Industrial innovation the subject of a NH Historical Highway Marker
The N.H. Division of Historical Resources is pleased to announce that a New Hampshire Historical Highway Marker commemorating the invention and distribution of ground-breaking chain link fencing technology has been installed near the intersection of N.H. Routes 27 and 156 in Raymond.
The marker reads:
“CHAIN LINK FENCE INNOVATION”
“In 1930, while living in Raymond, Frank J. Mafera patented a method of forming wire fence fabric that was appealing for residential use as it was safer and more attractive, yet still strong. Prior to this innovation, chain link fencing was woven in a way that left ‘ragged or unsightly’ twists or barbs. Mafera’s technique produced a closed, rounded configuration that is still used in the manufacturing of some chain link fencing. This fence style was first sold at Mafera’s Barnyard Fence Company in Raymond, which later became the New Hampshire Fence Company.”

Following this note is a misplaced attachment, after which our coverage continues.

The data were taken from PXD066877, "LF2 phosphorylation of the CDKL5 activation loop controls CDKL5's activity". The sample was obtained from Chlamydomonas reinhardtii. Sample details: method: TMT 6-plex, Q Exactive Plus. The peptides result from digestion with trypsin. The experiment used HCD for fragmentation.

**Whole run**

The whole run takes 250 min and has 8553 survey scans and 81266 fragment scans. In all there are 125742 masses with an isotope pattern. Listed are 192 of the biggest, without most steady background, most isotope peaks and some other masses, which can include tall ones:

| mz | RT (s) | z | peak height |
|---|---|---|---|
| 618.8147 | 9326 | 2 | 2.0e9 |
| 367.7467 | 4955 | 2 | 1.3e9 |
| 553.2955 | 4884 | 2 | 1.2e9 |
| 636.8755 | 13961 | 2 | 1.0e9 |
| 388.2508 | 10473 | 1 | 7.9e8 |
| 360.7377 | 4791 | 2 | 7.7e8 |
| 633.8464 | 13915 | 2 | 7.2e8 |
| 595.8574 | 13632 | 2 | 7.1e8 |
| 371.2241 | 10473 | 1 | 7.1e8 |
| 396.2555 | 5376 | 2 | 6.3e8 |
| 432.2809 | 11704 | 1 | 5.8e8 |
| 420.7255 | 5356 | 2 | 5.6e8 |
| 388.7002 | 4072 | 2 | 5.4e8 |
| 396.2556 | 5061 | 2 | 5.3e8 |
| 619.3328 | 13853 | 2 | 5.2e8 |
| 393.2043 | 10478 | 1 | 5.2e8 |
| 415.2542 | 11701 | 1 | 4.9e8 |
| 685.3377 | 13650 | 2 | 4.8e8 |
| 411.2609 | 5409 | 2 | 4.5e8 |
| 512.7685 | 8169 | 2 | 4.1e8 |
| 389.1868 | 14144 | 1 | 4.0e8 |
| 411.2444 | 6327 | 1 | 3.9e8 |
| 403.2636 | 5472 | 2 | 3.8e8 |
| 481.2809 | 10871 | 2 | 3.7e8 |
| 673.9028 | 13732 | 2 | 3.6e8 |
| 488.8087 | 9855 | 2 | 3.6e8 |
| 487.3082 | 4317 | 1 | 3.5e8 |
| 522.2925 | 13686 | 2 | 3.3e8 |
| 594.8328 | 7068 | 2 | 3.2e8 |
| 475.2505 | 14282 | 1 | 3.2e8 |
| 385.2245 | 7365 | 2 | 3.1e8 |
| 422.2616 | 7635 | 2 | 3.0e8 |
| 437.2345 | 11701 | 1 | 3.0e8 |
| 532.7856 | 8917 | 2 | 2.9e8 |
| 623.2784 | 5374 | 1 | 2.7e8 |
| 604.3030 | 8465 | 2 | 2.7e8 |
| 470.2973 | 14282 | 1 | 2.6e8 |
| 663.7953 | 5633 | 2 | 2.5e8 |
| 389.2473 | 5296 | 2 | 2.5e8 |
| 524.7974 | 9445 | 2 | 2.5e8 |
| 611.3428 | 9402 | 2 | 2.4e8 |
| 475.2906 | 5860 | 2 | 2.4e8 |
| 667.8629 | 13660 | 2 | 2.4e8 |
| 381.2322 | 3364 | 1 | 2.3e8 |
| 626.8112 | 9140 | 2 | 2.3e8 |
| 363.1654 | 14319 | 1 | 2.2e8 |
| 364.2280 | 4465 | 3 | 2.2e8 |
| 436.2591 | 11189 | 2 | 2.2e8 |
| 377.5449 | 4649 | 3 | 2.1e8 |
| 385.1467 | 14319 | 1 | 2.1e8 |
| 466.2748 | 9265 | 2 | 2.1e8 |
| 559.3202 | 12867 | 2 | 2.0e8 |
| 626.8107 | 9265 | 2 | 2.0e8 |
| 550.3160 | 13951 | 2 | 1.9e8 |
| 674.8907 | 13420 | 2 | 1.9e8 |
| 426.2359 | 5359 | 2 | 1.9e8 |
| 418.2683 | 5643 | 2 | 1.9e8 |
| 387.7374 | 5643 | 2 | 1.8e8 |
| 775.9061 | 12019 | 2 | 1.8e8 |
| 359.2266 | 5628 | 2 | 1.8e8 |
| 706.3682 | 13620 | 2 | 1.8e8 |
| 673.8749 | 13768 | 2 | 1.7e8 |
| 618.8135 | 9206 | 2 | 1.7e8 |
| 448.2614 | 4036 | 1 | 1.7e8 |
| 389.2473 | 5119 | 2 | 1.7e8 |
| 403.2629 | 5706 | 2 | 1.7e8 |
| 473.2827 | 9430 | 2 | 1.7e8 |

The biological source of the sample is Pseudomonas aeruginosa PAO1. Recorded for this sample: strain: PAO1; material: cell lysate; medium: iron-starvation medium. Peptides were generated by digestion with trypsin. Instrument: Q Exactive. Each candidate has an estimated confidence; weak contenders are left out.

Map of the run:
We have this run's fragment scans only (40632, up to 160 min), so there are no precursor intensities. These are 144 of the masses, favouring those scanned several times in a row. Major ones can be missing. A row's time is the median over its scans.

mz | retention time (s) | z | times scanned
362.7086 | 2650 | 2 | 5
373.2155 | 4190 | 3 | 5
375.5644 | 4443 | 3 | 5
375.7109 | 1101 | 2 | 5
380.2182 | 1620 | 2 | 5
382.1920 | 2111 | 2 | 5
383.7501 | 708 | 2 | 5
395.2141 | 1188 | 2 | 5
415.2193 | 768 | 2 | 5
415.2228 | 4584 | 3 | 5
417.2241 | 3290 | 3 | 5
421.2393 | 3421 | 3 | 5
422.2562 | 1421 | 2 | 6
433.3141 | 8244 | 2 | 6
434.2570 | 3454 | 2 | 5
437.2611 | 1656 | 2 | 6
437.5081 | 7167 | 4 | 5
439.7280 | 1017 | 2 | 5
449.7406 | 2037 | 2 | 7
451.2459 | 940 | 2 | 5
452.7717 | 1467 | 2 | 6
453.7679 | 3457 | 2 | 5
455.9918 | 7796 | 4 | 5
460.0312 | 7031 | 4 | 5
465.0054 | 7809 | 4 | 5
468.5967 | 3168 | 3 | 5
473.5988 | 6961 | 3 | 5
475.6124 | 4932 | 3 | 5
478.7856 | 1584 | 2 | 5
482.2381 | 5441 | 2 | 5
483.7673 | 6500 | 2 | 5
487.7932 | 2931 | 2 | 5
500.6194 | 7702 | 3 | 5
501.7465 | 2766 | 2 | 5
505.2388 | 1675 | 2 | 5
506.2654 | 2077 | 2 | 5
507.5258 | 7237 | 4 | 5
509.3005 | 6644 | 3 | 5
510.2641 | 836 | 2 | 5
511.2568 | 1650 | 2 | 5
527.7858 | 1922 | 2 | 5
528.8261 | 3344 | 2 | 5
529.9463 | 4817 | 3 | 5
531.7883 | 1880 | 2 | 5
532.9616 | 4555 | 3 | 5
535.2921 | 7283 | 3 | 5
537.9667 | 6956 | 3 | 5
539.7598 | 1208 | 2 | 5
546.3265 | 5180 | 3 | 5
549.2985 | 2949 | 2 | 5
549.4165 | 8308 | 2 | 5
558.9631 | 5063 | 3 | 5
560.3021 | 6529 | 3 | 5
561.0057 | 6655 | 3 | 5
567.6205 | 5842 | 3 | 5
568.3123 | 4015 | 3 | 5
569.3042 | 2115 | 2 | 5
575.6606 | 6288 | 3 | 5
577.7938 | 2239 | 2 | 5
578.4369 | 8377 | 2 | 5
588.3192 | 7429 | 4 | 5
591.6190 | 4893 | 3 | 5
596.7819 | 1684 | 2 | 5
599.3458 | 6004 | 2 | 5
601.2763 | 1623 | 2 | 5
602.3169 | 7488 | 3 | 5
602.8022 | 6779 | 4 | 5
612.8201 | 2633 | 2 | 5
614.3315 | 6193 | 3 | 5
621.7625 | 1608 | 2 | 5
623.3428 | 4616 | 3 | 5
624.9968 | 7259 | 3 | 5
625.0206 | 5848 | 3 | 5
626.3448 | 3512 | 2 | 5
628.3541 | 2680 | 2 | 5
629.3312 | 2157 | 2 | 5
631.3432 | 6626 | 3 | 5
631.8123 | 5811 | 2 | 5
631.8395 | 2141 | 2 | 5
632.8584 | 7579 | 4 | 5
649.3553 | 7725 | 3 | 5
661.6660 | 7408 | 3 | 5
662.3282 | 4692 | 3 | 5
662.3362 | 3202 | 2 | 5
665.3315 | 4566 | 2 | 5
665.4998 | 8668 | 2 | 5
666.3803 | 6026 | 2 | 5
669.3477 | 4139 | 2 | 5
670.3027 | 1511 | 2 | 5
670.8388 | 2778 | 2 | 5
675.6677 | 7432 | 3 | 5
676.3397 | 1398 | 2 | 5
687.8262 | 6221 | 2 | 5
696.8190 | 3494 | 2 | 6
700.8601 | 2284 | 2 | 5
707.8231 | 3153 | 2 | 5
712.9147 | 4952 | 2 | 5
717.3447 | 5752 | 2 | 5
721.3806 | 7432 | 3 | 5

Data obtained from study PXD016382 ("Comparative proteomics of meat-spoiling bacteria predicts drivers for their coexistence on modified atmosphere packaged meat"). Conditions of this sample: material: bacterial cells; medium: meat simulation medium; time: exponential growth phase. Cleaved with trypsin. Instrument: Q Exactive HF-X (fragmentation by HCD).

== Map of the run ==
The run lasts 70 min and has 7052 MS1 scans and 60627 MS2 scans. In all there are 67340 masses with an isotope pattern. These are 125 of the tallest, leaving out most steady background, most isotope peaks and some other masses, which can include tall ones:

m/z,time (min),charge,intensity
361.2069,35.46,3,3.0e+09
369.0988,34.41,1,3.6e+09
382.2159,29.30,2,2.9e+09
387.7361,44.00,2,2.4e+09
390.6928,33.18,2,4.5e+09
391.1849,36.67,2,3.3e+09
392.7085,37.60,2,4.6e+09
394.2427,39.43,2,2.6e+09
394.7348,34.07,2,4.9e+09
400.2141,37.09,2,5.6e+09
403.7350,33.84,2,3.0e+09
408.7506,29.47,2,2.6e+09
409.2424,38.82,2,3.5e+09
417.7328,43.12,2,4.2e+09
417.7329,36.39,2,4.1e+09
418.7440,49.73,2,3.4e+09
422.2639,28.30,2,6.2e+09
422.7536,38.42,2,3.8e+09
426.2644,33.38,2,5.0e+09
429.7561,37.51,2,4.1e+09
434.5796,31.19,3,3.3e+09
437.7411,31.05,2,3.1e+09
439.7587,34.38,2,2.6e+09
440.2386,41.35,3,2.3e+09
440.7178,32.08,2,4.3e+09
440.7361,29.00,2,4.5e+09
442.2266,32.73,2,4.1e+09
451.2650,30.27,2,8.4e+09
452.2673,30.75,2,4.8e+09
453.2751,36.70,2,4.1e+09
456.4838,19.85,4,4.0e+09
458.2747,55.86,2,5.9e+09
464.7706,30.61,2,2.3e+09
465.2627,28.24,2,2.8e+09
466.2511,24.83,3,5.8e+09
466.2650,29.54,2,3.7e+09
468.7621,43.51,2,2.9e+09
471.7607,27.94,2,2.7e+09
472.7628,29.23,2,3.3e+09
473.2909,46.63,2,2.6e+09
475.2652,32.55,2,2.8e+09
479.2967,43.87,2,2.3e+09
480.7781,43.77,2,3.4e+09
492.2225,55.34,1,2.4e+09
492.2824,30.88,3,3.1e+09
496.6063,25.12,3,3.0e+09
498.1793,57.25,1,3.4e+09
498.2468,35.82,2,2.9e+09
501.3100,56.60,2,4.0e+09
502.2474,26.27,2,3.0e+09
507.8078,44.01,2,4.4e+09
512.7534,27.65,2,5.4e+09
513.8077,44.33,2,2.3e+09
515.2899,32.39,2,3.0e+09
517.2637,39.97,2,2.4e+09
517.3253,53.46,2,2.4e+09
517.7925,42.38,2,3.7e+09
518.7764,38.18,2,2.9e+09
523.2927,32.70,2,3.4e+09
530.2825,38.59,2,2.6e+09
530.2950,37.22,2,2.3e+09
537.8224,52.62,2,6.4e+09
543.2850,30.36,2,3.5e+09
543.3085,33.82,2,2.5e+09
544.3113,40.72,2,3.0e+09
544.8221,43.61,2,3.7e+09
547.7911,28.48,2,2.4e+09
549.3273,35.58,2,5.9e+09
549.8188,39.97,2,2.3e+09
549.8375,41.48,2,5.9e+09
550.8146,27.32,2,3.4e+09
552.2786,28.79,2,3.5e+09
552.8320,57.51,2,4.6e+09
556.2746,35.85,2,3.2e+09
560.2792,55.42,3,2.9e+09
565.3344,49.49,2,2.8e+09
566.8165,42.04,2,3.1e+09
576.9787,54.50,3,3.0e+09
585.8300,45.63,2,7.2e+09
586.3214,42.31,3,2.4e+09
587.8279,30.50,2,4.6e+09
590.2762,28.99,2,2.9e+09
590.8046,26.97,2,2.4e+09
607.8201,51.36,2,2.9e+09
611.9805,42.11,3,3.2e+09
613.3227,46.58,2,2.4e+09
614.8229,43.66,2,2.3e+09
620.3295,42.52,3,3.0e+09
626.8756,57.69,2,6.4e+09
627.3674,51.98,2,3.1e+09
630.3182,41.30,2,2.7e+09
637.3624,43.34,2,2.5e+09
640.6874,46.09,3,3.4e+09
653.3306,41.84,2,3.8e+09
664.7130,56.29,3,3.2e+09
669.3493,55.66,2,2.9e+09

It is the 273rd marker in New Hampshire’s Historical Highway Marker program.
Any municipality, agency, organization or individual wishing to propose a historical highway marker to commemorate significant New Hampshire places, persons or events must submit a petition of support signed by at least 20 New Hampshire residents. They must also draft the text of the marker and provide footnotes and copies of supporting documentation, as well as a suggested location for marker placement.
New Hampshire’s historical highway markers illustrate the depth and complexity of our history and the people who made it, from the last Revolutionary War soldier to contemporary sports figures to poets and painters who used New Hampshire for inspiration; from 18th-century meeting houses to stone arch bridges to long-lost villages; from factories and cemeteries to sites where international history was made.
An interactive map of all of the state’s historical highway markers is available at the N.H. Division of Historical Resources’ website, nh.gov/nhdhr.
The New Hampshire Historical Highway Marker program is jointly managed by the N.H. Division of Historical Resources and N.H. Department of Transportation.